It’s hard to say goodbye. I’ve spent exactly 14 weeks here. Yet I only have few more days before heading to Phoenix before coming back to New York. My first impression of San Francisco is “cold like hell”. As someone who spent the last 3 summers in New York, I was not expecting this kind of weather. Over the past 14 weeks, my weekly routine is almost the same: work hard Mon-Fri and play hard Sat-Sun. My typical week started with a Monday full of meetings. As an intern, I found my Monday schedule horrifying, or as my coworker often said “horrendous”. I could hardly get anything done on Monday. I felt the pain of FTEs or managers, who often had 5x more meetings as me. But as my manager said, Monday is the best day to set goals for the whole week. I usually had lunch at around 12:30pm by went up one floor through the emergency exit, got food and went outside to the patio. Lunch finished by a quick detour to get tea, sour patch kids and TCHO chocolates and back to my floor though another stair. Occasionally there were popups with tiny proportion of treats, like ice cream, s’more and pie. We went to a bar almost every week and had team lunch each month. During weekend, I either went to South Bay to visit my friends, or stayed in the city to explore food and drinks. I’ve been to countless number of coffee shop, found some good ones (Four Barrel!, Philz!) and also not so good ones. But none of the Vietnamese restaurants in the city is as good as in New York. I met so many people there, from many different ages and backgrounds. Each and everyone of them had something I want to learn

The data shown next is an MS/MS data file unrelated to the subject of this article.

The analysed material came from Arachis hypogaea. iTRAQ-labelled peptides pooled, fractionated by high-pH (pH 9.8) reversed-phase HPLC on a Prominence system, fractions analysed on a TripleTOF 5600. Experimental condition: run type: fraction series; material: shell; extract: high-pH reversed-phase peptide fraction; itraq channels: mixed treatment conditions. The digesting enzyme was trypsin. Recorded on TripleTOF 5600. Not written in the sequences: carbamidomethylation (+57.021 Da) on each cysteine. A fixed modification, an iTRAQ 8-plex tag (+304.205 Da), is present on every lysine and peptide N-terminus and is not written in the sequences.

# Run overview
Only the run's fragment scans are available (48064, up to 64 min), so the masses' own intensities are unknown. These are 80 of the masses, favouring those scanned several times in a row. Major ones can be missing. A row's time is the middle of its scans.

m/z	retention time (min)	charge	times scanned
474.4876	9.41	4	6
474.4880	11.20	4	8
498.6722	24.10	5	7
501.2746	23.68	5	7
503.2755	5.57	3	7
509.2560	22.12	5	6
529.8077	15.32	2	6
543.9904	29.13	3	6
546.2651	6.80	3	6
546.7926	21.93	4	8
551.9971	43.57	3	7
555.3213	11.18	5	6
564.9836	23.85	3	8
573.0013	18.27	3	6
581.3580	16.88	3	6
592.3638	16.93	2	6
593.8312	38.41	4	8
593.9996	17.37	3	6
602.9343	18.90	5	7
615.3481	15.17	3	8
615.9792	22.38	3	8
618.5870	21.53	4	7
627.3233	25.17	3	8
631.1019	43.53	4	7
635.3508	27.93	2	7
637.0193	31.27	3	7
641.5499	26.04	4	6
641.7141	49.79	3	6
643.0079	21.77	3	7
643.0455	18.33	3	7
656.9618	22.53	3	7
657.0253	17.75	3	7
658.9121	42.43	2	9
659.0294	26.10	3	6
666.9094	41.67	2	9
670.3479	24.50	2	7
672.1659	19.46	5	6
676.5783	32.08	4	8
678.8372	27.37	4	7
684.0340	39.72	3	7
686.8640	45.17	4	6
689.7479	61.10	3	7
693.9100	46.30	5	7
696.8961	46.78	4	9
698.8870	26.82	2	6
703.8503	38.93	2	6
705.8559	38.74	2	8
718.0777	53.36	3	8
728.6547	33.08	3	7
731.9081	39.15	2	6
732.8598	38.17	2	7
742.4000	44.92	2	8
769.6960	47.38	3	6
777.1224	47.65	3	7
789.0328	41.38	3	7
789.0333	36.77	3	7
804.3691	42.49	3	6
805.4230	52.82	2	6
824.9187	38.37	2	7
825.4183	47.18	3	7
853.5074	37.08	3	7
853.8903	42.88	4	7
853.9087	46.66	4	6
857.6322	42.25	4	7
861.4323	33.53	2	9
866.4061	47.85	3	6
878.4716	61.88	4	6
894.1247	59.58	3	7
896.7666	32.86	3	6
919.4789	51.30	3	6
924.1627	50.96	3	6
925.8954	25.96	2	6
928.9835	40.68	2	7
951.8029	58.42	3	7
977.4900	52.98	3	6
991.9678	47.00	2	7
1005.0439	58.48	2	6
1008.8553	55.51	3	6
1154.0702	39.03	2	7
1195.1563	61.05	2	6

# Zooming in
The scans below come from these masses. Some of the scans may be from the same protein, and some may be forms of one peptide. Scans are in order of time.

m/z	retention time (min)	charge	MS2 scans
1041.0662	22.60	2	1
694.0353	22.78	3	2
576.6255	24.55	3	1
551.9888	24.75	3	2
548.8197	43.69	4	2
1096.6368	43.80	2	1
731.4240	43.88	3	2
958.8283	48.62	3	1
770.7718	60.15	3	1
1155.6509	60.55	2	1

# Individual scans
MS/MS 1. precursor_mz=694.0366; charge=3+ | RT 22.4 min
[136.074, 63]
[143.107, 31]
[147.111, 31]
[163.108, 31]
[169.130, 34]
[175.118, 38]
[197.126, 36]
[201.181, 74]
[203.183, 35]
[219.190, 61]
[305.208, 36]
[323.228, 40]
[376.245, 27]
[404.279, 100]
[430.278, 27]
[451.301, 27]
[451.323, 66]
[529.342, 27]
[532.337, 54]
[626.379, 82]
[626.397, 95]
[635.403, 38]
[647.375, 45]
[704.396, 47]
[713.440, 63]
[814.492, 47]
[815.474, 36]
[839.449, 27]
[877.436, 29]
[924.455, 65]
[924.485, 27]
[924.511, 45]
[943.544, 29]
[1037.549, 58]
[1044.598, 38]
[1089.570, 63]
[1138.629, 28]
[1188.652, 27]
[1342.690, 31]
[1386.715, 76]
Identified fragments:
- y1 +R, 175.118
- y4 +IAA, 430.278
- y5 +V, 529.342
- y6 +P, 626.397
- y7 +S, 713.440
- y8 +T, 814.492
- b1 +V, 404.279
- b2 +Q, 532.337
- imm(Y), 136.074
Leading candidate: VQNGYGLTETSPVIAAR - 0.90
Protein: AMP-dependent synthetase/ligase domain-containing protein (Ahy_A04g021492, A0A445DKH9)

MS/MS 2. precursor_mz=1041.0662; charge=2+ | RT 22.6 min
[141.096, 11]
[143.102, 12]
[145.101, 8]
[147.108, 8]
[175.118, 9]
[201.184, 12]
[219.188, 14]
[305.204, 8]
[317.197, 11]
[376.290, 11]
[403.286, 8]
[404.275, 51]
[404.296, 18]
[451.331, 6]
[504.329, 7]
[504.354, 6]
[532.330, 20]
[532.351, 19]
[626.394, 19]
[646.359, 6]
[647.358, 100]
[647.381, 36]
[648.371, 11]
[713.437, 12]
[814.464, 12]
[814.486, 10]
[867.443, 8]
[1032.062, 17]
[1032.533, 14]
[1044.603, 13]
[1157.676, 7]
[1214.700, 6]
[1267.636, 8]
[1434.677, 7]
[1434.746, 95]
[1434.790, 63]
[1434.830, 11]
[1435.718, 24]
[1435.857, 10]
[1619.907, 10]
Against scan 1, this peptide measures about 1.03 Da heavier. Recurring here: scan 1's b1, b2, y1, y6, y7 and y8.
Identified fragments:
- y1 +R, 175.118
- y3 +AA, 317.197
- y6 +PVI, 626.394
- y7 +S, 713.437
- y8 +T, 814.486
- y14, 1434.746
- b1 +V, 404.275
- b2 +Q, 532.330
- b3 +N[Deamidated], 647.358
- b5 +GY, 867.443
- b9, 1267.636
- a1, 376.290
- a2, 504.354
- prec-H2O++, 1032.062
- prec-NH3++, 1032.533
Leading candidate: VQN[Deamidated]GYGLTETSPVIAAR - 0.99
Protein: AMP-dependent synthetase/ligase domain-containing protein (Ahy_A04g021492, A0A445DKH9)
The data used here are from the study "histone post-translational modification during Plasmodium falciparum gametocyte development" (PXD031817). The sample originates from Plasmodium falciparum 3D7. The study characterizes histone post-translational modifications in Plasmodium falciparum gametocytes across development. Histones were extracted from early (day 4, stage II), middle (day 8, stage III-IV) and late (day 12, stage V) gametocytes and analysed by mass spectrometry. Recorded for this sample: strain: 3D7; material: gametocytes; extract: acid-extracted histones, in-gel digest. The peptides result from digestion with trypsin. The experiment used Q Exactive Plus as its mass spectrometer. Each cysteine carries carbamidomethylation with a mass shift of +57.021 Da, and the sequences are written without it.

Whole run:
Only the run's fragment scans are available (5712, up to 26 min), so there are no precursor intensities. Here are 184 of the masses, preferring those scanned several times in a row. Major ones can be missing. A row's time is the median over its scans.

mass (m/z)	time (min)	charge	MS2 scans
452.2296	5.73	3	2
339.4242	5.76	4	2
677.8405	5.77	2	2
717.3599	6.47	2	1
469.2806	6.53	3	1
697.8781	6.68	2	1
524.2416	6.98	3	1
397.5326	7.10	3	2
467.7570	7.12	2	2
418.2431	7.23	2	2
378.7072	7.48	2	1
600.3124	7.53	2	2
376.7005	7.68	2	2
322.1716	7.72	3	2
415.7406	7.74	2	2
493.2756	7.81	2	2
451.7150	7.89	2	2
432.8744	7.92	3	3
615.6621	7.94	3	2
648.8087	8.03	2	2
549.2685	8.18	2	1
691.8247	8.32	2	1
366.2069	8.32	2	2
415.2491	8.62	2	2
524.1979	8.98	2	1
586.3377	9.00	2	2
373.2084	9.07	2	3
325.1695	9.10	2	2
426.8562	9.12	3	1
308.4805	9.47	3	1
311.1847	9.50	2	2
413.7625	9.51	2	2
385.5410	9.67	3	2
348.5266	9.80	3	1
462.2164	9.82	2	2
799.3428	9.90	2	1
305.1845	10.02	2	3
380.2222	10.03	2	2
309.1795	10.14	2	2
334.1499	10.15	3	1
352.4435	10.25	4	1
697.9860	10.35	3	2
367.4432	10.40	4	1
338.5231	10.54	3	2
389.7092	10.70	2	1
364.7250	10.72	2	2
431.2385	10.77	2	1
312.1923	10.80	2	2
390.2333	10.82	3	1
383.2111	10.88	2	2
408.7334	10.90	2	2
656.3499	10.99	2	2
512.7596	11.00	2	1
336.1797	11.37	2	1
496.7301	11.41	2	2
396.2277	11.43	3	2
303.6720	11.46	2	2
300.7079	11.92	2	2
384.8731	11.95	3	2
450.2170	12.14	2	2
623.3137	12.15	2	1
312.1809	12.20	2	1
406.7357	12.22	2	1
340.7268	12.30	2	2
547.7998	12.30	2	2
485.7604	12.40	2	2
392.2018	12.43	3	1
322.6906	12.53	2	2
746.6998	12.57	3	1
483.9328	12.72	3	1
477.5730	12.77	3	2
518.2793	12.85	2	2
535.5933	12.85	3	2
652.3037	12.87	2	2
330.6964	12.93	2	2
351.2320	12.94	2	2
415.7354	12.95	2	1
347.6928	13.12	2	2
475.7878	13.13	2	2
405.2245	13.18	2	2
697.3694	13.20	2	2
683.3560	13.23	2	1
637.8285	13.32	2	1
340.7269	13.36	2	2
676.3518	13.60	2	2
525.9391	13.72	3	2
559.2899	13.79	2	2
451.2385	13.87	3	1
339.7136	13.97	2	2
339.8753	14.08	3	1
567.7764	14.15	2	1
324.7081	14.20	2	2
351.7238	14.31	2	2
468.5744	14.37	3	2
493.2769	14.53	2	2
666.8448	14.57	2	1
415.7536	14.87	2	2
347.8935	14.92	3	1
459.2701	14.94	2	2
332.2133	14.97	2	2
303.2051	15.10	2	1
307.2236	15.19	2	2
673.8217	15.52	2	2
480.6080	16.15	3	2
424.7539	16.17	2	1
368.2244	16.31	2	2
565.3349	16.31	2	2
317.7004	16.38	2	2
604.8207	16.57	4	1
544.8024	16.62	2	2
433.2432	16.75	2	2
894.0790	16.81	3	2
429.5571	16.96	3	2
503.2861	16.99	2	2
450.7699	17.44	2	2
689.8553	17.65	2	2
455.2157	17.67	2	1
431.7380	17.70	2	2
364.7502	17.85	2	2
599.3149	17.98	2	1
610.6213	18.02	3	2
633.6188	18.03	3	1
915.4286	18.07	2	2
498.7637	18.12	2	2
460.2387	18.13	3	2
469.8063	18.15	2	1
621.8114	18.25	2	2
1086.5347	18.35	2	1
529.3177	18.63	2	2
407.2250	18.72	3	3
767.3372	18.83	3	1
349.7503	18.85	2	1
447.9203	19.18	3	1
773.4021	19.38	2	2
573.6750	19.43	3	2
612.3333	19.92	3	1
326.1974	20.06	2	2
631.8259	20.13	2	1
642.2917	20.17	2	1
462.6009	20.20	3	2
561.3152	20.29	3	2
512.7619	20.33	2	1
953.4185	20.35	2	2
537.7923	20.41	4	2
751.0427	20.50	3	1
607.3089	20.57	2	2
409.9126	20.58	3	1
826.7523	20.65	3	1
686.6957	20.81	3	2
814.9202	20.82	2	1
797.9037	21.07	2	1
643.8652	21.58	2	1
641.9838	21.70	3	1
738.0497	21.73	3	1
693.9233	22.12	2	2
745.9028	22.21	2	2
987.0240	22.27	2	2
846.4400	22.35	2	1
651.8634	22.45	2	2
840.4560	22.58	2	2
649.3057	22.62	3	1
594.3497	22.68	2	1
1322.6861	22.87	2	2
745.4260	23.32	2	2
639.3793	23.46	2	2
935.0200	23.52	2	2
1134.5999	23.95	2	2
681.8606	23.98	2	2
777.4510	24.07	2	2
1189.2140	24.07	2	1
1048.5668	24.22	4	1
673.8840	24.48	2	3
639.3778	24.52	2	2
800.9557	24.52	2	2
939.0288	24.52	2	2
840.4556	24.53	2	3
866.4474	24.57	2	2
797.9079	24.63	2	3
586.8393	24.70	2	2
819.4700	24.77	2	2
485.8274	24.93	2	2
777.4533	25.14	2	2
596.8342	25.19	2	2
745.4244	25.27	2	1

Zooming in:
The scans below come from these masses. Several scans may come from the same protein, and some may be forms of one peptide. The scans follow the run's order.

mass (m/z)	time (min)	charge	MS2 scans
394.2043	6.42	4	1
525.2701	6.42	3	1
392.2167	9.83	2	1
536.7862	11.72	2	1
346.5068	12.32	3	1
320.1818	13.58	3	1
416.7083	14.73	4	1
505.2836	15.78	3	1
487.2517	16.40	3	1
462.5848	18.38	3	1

Summer has come to an ends. It has been a lot of hard work and a lot of funs. Over the past 11 weeks, I’ve been “struggling” to find time to write blog. So this weekend, I decided to fuck it, I’m staying at home doing nothing. Well, only if life can be this simple. This weekend I need to finish a long overdue project, revise a paper and plan for my departure. So here I am, 2pm on a Saturday afternoon in the darkest corner of my office. But first thing first, I am going to write a blog post to reflect what I’ve done this summer. First, I secured my first internship in the US. Well, I’ve been interning at CUSP for 2 years, but it’s not technically a real internship. I got a new cubicle, a new machine, a nicer pay check but still working on my current problems. This time is different. I got to take a break from my current research and jump into a completely different environment. In the last several years, I frequently found out that the best things in life come at the most unexpected moments. I applied for this internship somewhere in October. Never heard back until I came back from a vacation in Miami. Got it after 3 weeks with 2 technical interviews. And here I am. During the last 11 weeks here, I’ve met so many people from different backgrounds, learn a lot of things that will be useful in the future. I’ve got to work in a very active and fast moving environment, where your code is running on thousands of production machines, where you can write your code in the morning, get it reviewed in the afternoon, landed and deployed in the evening. Most of my deploys were